Right through the 1980s Merida had few international restaurants, and not much of the entertainment I would have liked. Shopping was limited and recreation facilities lacked infrastructure. But I did have a wonderful group of friends. We organized all sorts of parties and met regularly at one another’s homes. I believe a strong network of like-minded friends is essential when living in a country that is not your birthplace.

First-run English-language films have played in the cinemas ever since I started my life in Mérida. With sandwiches and snacks stowed in my oversized purse, we often enjoyed “dinner and a movie” in air-conditioned comfort. I particularly recall the night we watched “Close Encounters of the Third Kind.” The Milky Way blazed brightly across the night sky as we exited the theater. I smiled and felt a bond with Richard Dreyfus’ character and all the others who’d been searching for something elusive all through the film. I squeezed Jorge’s hand when I realized that despite the challenges, I’d found my special place, thousands of miles away from the land of my birth. Increasingly, I knew it was the right one for me.

Looking back, I know I should have been more culturally aware, but not many of us are at 23, are we? The majority of those who relocate to Yucatan nowadays are closer to the age I am now – nearly seventy. For some, the desire for profound change creeps up over time, and for others, it arrives suddenly and full-on. When the desired change involves moving to a place with a warmer climate, many choose Mexico.

Just as I progressed through the cultural and linguistic maze, those who want to will do likewise. There are many helpful organizations and amenities in place now, so the stress I experienced and the isolation will not be significant issues for today’s newly arriving residents in Yucatan. However, the cultural differences will likely cause some confusion. The legal hurdles can also be daunting.

Investing in a weekend to learn about all the pluses and minuses of international relocation seems like a smart move. And it’s even smarter to do so in winter when the cold weather storms up north!

For more information, visit https://relocationworkshop.com/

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My Grandmother’s Wedding Bouquet

When we are young, few of us believe our most heartfelt desires will follow us far into the future. Some of our actions and decisions would best be forgotten, but my story today is not about any such thing.

It begins in 1917 when my grandmother Florence (who I always saw as a loving but no-nonsense woman) was wed to Joseph, my artistic, continental grandfather. Their union lasted until he died in 1958. But it turns out that Granny was not just being practical when she decided to marry him. In fact, she was an adoring and romantic woman who married the great love of her life.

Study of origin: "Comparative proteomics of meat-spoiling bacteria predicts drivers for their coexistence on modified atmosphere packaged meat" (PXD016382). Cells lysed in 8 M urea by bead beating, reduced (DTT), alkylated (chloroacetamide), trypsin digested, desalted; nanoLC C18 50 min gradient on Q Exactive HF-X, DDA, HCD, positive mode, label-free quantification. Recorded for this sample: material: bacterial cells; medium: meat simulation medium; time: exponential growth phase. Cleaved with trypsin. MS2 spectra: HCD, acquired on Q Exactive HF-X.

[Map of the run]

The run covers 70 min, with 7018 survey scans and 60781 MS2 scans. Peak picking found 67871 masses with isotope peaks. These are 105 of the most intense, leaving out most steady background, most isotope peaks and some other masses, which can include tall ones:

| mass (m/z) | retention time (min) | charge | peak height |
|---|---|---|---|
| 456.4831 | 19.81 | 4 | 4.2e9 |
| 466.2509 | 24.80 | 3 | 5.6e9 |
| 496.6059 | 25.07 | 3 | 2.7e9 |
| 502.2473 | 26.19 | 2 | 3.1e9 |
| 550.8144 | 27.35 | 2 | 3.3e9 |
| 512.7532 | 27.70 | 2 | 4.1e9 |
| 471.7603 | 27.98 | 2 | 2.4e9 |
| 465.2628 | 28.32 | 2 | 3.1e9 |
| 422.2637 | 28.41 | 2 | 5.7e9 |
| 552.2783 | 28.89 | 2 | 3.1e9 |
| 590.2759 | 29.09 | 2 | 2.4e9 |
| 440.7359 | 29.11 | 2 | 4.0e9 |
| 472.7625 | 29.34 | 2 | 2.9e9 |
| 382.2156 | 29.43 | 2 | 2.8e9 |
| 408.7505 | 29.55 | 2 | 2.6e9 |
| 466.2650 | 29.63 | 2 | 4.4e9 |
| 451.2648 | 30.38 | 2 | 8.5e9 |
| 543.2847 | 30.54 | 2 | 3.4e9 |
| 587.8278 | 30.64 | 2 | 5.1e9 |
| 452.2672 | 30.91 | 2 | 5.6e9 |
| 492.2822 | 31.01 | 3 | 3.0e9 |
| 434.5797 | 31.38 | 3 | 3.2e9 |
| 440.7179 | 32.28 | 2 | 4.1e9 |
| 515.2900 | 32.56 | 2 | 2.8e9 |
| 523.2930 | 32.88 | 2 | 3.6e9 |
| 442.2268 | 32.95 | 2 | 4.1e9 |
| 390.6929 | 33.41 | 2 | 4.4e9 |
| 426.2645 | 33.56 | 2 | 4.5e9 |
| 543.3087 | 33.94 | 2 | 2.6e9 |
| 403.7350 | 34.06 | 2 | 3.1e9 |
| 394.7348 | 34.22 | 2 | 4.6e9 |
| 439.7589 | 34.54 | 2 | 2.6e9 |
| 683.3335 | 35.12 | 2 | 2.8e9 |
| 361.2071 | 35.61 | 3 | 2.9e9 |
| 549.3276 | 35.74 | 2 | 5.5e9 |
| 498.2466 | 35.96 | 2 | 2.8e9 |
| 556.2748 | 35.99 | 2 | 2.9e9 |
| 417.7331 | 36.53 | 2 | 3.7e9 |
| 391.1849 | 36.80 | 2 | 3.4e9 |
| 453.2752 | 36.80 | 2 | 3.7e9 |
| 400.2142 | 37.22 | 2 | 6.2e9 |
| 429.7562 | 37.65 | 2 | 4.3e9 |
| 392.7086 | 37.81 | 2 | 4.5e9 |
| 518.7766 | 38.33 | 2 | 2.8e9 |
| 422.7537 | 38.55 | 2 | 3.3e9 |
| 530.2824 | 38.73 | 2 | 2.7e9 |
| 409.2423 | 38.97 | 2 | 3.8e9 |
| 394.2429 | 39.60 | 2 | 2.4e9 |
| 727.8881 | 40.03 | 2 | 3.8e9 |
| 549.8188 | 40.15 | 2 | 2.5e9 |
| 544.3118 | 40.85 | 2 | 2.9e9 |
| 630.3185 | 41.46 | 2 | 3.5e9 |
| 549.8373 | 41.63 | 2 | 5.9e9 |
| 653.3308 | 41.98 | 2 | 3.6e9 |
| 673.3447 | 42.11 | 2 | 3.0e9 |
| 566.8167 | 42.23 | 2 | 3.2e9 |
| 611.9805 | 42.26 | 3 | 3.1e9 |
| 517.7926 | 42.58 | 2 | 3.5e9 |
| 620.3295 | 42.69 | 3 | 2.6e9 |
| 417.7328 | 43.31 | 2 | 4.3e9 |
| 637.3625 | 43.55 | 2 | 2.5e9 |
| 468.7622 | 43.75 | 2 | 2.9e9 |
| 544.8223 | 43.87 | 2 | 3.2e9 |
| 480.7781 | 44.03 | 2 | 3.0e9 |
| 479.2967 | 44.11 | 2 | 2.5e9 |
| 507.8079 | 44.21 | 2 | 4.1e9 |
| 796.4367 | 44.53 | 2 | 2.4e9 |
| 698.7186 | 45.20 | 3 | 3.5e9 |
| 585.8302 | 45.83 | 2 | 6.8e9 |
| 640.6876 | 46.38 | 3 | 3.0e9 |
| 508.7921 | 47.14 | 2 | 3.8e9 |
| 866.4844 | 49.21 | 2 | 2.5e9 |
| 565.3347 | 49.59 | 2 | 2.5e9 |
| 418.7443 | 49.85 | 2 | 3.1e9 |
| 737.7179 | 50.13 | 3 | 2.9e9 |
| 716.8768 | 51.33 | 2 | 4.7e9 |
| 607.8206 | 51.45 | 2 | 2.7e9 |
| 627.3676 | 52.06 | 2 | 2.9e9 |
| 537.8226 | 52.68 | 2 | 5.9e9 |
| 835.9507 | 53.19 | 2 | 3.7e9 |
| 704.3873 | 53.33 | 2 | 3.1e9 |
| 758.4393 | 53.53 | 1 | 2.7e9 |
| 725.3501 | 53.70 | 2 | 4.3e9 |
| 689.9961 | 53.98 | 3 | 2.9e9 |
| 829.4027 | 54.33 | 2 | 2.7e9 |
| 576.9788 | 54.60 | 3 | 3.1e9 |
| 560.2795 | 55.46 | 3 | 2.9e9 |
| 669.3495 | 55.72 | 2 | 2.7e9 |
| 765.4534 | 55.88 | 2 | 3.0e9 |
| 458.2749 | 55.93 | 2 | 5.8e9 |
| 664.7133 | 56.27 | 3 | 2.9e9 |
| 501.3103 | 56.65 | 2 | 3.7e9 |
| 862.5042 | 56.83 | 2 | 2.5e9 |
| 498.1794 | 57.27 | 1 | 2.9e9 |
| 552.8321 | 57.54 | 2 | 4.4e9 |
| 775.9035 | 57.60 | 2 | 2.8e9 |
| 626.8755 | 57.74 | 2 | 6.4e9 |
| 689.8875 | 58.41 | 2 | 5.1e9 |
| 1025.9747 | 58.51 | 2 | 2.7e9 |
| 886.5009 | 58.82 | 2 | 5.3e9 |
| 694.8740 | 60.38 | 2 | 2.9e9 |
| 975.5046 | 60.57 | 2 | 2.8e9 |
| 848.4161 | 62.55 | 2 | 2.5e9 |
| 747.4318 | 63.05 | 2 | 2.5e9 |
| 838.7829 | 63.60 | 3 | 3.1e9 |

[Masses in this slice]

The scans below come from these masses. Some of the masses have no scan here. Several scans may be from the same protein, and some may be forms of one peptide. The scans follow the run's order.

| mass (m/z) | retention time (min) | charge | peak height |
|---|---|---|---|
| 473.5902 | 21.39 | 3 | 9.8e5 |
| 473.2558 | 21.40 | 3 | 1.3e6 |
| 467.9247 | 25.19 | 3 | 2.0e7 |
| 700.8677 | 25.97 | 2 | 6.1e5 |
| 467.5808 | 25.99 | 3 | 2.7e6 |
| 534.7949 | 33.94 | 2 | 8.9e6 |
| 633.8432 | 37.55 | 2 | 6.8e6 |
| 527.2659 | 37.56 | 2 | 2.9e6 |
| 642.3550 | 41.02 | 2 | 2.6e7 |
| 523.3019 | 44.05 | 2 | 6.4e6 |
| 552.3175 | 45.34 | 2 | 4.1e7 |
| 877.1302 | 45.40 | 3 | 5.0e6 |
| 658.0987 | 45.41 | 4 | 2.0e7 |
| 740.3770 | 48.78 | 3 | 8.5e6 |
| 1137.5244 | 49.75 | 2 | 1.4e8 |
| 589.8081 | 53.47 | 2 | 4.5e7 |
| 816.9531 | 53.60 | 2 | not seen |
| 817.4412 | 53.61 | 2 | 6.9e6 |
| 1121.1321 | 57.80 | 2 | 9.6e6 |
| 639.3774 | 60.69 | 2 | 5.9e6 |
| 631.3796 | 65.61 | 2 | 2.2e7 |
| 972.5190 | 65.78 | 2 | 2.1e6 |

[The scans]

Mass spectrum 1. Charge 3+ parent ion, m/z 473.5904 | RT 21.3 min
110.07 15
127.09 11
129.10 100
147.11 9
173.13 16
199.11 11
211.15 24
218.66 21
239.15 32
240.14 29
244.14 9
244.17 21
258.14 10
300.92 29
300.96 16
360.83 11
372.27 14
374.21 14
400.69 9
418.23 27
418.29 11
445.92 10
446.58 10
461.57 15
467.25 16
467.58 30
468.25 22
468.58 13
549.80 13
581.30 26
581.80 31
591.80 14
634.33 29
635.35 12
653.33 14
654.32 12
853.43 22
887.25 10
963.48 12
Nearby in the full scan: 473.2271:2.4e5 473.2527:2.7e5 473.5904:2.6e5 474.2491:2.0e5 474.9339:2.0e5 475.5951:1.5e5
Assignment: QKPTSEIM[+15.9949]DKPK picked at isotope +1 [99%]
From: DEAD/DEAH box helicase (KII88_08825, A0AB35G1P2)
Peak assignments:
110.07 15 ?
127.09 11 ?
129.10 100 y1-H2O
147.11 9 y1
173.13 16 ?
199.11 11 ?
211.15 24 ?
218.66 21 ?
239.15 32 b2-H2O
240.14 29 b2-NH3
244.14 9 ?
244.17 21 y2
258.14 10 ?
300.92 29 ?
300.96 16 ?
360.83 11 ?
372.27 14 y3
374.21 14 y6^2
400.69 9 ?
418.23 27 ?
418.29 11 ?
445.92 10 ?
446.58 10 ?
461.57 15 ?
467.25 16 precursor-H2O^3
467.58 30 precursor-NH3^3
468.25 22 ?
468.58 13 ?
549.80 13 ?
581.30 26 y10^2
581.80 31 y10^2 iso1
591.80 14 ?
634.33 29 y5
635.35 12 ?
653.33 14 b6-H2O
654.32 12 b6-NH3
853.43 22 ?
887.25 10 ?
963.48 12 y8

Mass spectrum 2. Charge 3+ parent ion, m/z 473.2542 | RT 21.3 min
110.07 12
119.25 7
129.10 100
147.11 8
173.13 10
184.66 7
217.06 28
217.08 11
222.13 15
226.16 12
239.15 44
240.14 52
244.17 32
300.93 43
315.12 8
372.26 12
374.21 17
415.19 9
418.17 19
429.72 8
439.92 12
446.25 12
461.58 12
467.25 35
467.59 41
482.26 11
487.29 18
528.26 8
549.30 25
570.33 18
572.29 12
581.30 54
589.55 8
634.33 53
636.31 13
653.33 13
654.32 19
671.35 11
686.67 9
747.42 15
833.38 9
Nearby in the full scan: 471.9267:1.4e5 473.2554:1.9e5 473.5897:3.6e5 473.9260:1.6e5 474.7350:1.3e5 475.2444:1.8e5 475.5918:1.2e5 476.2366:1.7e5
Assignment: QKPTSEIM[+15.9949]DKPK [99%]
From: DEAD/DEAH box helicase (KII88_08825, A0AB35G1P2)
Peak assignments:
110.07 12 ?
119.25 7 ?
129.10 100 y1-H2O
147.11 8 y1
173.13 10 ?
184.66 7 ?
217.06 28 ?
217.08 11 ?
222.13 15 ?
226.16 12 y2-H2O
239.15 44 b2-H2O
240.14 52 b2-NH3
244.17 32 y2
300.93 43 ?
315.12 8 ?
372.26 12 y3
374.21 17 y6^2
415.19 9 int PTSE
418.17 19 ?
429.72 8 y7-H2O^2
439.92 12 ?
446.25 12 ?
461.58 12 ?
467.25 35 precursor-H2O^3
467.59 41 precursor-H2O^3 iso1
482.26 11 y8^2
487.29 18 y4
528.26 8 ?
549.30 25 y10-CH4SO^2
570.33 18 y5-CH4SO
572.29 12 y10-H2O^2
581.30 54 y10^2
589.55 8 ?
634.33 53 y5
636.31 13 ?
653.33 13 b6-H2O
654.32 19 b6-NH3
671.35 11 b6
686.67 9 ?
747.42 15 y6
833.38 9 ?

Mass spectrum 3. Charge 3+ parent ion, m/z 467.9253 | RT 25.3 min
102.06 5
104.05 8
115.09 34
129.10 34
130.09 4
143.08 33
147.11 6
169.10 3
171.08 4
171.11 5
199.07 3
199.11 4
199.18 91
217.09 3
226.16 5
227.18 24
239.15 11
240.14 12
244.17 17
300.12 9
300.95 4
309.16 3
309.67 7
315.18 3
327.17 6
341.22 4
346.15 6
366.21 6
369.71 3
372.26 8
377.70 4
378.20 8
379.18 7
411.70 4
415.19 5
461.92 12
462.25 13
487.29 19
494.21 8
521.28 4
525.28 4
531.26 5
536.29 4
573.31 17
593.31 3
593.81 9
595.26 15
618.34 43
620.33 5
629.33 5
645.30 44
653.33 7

He was born in the Netherlands in 1880 and apparently said he’d escaped “Cupid’s arrow” on every continent (including Antarctica). However, when his work took him to the USA, he met my grandmother, and eagerly relinquished his bachelor status. In a letter to his brother, he described her as “a passionate, spirited redhead”. And I guess she must have been.

He was 20 years her senior, and unlike most other young ladies of the time, she worked. In fact she was a legal secretary, and her employer was the President of Royal Dutch Shell in North America. Grandad worked as a geologist for the same large petroleum company, and along with his brother, he had been contracted to survey the U.S. central continental oil basin.

Granny’s parents did not approve of her dating a much older and more-worldly man. But apparently, she accepted his invitation to join him for dinner. When he arrived at the family home, he wooed both daughter and mother – with a bouquet of red roses for his date and a bunch of red bananas for her mother – The fruit was rare and it was her favorite.   

The courtship was a short one. The couple married at St. Mary’s Cathedral, on February 20, 1917 in San Francisco, California. Congratulatory telegrams arrived from the groom’s colleagues in East Africa, Borneo and Tierra del Fuego.

Granny created a wedding album that included a copy of their invitation, greeting cards and best wishes received, newspaper articles, photographs, and a list of gifts that arrived from all over the world. She also included private notes the two of them wrote, dried orchids and a silk cord from her wedding bouquet.

I felt moved and grateful beyond words when Granny gave me this album five decades ago. The flowers were intact, the photographs still glossy. But when I moved to Mexico in 1976, I gave the album to my mother for safekeeping. I worried that Yucatan’s humidity would destroy the seven-decades-old treasure. Mom in turn passed it on to my sister-in-law who has lavished it with care for almost fifty years.

Over the weekend my brother, his wife and I had dinner together and she returned the album to me. I felt overcome when I saw the little orchids, faded but definitely intact. I loved my grandmother deeply and I am so grateful to have this memento of her.

I feel inspired to make something similar for Emma, so that she too will remember me, her grandmother who adores her.